So, when the judges dismiss the will of the people, in the form of laws enacted by the people’s elected representatives, there are only two options: Constitutional Amendments and Impeachments. Since impeachments are most unlikely, the only option left is a Constitutional Amendment. (If you can think of another option, let me know.)

    Let us assume that the Supreme Court of Virgina were to find as the Mass. court did. Since no ex post facto law may be passed, all same-sex marriages entered into before a constitutional amendment overturns the court’s decision would still be in force. The Mass. case and the failure to pass the Federal Marriage Amendment exemplify the difficulty of passing a Constitutional Amendment, so it only makes sense to pass the amendment before a judge can declare that same-sex marriages cannot be prohibited.

    (I must, however, disagree with Mr. Wilkinson’s assertion that “Proponents of the [Federal Marriage] amendment say that states need protection from activist judges in other jurisdictions.” The FMA was to protect states from FEDERAL judges.)

    Mr. Wilknison asks a good question, and one you quote yourself: “Is it too much to ask that judges and legislatures acknowledge the difficulty of this debate by leaving it to normal democratic processes?”

    How about the pro-marriage-amendment and the GLBT communities agree to a truce? No lawsuits, no amendments. All change must be through legislatures and referenda. Would you agree to that?

  2. Pingback: Judge Wilkinson: No to amendment « Vivian J. Paige

  3. David says:

    Jack, I don’t consider you to be personally responsible for putting this embarrassment of an amendment on the ballot, so you needn’t feel personally attacked by the term “small-minded opportunists.” It is descriptive of those to whom it applies. And yes, trying to insert the opinion of one side of a debate on a controversial issue into our Bill of Rights is anti-democratic. I think Judge Wilkinson did a good job of articulating that.

    Let me put it this way: The fact that we can have this debate, and that our children’s generation can elect legislators who will make different public policy decisions is a fundamental principle worthy of our constitution. Acting as though your opinion about a controversial issue of the day is somehow a fundamental principle of the same caliber is pure hubris. At some point in our history the majority of people felt a certain way about slavery, and about interracial marriage, and about whether women should have the vote. That didn’t make them right.

    I am completely confident that there will eventually be marriage equality in Virginia, that it will happen legislatively, and that we will all survive just fine. I have very little faith in the staying power of judicial rulings that are not reflective of public opinion. I say this because of the way that public opinion is trending. You know it too, and it’s why you feel such urgency to enshrine your opinion in the constitution in the first place, and foreclose on legislative consideration of this matter. You are on the wrong side of history and you know it.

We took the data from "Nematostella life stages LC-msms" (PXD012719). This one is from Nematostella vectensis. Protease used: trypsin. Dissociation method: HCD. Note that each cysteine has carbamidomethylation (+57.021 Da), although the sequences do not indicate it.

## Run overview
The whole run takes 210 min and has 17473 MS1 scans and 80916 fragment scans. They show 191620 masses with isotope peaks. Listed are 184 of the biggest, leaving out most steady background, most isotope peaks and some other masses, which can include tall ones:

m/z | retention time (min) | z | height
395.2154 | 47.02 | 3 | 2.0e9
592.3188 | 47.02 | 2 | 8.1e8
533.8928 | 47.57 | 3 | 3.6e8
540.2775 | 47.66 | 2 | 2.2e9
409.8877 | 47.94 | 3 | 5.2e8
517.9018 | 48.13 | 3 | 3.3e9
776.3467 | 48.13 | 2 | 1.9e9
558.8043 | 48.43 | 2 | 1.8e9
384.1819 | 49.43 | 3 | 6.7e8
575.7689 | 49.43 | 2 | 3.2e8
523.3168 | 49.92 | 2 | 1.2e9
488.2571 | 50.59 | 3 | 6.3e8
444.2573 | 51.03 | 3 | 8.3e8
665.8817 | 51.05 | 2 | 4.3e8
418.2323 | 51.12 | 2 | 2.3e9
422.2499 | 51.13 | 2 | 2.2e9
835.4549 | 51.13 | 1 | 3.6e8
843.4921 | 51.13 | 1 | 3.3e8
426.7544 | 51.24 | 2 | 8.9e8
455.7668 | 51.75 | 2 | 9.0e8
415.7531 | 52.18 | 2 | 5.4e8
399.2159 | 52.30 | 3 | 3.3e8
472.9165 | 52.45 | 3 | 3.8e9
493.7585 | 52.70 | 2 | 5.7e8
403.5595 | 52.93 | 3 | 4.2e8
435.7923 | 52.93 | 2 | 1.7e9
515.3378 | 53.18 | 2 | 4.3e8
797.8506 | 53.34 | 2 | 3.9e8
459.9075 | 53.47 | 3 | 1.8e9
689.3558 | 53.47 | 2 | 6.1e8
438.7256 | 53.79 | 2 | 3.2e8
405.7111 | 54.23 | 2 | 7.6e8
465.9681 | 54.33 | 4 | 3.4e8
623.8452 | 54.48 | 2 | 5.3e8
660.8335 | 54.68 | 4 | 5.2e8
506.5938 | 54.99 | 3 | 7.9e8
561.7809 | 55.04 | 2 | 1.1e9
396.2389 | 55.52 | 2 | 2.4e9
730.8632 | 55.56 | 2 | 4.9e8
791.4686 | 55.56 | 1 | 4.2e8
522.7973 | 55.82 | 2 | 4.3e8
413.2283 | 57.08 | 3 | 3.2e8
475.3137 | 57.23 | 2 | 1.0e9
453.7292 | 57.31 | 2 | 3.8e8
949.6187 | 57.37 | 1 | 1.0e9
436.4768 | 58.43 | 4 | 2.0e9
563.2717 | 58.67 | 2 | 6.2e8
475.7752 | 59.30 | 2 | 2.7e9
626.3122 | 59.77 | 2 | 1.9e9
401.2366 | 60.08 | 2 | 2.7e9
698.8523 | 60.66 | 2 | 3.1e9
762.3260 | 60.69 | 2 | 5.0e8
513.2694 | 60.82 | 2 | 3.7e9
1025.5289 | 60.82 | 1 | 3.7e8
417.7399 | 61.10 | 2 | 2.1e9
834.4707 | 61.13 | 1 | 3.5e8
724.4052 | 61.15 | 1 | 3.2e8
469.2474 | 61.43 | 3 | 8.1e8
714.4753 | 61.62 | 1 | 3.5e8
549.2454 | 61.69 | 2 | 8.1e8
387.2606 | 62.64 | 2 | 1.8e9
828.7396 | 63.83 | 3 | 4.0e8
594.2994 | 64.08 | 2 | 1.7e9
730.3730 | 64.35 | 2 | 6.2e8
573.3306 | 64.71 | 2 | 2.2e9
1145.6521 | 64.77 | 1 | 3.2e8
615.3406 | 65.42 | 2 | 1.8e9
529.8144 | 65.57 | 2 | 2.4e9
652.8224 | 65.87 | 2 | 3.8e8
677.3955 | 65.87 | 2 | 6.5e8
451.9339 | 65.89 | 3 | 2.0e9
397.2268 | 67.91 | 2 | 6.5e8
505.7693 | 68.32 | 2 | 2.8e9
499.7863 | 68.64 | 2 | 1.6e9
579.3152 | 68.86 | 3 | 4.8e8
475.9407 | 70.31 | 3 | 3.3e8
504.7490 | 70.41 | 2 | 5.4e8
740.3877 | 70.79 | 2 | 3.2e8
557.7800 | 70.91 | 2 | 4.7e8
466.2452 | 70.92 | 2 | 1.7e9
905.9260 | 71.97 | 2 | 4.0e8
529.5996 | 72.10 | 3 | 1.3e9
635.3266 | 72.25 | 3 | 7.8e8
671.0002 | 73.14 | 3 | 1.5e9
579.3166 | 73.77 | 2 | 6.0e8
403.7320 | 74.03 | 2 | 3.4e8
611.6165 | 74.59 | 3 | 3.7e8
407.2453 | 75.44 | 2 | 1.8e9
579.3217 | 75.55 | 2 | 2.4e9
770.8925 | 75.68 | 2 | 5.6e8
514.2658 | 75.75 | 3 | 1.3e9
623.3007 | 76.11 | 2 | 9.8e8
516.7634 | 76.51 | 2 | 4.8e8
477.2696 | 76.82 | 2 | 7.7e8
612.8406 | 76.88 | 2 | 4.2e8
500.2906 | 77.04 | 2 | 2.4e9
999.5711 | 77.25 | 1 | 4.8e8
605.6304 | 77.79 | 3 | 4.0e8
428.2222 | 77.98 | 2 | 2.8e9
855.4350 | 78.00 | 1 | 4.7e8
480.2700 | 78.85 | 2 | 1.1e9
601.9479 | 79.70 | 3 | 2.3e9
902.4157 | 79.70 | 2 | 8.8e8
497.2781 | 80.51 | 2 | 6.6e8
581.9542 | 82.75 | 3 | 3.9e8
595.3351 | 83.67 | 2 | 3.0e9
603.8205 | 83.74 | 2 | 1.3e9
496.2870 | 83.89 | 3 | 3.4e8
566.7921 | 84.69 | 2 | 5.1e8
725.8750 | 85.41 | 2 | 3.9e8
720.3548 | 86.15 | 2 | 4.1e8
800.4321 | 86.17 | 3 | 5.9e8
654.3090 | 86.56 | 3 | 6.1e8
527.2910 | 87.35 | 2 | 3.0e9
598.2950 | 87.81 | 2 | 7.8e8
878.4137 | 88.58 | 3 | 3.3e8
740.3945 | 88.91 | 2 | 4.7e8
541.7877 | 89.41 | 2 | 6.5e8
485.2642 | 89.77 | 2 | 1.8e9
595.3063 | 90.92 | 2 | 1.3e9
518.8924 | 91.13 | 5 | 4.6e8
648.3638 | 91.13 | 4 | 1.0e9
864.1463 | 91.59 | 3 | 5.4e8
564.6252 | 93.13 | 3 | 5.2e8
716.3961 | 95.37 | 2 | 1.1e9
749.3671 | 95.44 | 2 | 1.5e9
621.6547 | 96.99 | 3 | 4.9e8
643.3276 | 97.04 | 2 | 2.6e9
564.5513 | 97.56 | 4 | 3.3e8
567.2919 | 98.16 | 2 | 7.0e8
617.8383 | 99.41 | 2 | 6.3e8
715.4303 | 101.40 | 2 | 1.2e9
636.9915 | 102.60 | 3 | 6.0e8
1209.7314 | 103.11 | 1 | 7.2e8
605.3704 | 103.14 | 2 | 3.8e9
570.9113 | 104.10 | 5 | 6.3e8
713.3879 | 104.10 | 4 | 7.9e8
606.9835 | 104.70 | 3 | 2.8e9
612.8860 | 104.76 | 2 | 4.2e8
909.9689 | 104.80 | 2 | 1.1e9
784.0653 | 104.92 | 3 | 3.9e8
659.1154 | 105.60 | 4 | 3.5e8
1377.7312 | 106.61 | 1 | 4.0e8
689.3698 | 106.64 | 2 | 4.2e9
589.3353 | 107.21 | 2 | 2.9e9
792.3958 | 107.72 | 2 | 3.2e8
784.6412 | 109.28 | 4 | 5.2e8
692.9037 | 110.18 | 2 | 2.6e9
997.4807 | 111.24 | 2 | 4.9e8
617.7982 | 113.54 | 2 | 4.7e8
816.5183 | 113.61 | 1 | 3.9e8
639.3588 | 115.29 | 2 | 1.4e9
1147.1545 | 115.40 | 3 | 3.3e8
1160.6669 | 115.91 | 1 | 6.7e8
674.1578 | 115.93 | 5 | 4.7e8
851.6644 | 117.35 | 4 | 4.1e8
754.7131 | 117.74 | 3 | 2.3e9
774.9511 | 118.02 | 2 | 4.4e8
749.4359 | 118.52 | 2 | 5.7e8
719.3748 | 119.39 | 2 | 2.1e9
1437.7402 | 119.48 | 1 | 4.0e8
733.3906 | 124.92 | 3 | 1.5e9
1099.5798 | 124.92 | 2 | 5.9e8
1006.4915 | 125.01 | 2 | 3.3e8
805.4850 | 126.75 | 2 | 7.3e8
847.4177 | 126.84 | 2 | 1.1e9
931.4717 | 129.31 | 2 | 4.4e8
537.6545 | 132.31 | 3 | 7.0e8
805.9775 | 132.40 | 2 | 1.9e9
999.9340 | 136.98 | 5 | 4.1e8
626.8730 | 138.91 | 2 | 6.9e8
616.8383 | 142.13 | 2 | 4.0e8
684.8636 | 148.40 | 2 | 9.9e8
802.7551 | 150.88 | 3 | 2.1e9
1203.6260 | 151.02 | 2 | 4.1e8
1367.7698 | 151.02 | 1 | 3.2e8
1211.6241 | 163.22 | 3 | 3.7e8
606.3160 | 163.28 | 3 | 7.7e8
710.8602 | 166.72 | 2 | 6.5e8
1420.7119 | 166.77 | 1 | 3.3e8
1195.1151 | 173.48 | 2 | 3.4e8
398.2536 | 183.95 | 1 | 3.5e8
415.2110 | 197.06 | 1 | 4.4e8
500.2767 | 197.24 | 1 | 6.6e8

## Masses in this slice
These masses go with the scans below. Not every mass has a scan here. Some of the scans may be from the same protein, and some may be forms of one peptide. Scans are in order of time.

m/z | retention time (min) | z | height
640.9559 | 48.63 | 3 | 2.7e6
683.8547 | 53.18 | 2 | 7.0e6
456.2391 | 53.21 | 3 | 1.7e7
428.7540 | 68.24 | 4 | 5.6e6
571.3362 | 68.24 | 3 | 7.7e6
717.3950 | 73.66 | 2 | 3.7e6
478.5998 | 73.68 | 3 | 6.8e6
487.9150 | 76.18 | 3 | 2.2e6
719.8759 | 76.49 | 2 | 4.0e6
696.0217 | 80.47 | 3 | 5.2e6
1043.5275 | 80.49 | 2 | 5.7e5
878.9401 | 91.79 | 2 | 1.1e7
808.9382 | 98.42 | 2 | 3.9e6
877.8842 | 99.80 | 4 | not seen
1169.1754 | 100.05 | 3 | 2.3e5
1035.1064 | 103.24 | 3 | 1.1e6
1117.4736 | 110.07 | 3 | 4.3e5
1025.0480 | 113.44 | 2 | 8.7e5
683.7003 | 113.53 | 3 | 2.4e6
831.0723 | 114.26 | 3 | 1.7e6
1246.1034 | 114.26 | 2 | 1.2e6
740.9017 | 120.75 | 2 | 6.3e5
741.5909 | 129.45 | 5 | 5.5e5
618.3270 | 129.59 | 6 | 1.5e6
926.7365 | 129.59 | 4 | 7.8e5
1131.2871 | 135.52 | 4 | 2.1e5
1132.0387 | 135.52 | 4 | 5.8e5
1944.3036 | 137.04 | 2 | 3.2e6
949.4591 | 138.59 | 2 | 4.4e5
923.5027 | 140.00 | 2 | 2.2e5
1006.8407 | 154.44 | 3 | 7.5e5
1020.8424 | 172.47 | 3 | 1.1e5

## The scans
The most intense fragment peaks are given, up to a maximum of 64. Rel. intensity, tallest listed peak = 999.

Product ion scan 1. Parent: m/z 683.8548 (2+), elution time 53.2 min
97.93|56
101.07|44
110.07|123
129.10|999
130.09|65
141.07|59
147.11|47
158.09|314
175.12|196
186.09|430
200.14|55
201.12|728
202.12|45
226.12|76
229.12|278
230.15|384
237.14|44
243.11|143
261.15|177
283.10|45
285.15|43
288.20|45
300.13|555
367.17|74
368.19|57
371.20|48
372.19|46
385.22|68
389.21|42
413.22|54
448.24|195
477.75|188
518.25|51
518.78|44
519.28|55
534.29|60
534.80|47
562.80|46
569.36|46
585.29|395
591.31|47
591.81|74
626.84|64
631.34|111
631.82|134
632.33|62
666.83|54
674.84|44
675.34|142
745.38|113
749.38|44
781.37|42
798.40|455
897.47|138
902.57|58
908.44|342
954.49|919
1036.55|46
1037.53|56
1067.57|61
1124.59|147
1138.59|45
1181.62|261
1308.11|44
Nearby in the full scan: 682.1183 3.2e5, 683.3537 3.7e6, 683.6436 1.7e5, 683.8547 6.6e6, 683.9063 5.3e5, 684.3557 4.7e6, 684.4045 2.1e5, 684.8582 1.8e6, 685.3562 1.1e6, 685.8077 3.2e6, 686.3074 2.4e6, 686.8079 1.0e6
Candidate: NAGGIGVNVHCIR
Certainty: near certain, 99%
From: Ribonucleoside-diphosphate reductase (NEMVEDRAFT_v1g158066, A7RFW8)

You do realize that I don’t have the authority to make deals for the GLBT community, right? I can only offer my own view, and this is it.

  4. Jack says:


    First, Wilkinson never called the Marriage Amendment term anti-democratic. Can there be anything MORE democratic than a vote by the people?

    Second, if you are so sure that your view will win out, why are you concerned with the Marriage Amendment? It is no harder to remove an amendment than it is to put one in.

    Lastly, you have offered your view, but your view did not say whether you thought “No Lawsuits, No Amendments” was a fair deal. Do you?

  5. Jonathan says:

    Jack, you must have missed the final paragraph of the Wilkinson’s op-ed which begins:

    Is it too much to ask that judges and legislatures acknowledge the difficulty of this debate by leaving it to normal democratic processes? In fact, the more passionate an issue, the less justification there often is for constitutionalizing it. Constitutions tempt those who are way too sure they are right. Certainty is, to be sure, a constant feature of our politics — some certainties endure; others are fated to be supplanted by the certainties of a succeeding age. Neither we nor the Framers can be sure which is which…

    If you don’t understand how this addresses your first question, rephrase it and try again. In your second point, you appear to advocate a constitutional legislative process. Is that what you’d like, a contemporaneous trial and error constitution? That’s not the America envisioned by the framers.

    The “fair deal” you offer is nonsensical. Who are we to make such deals? The framers put a process together, and it’s a good process. Leave it alone.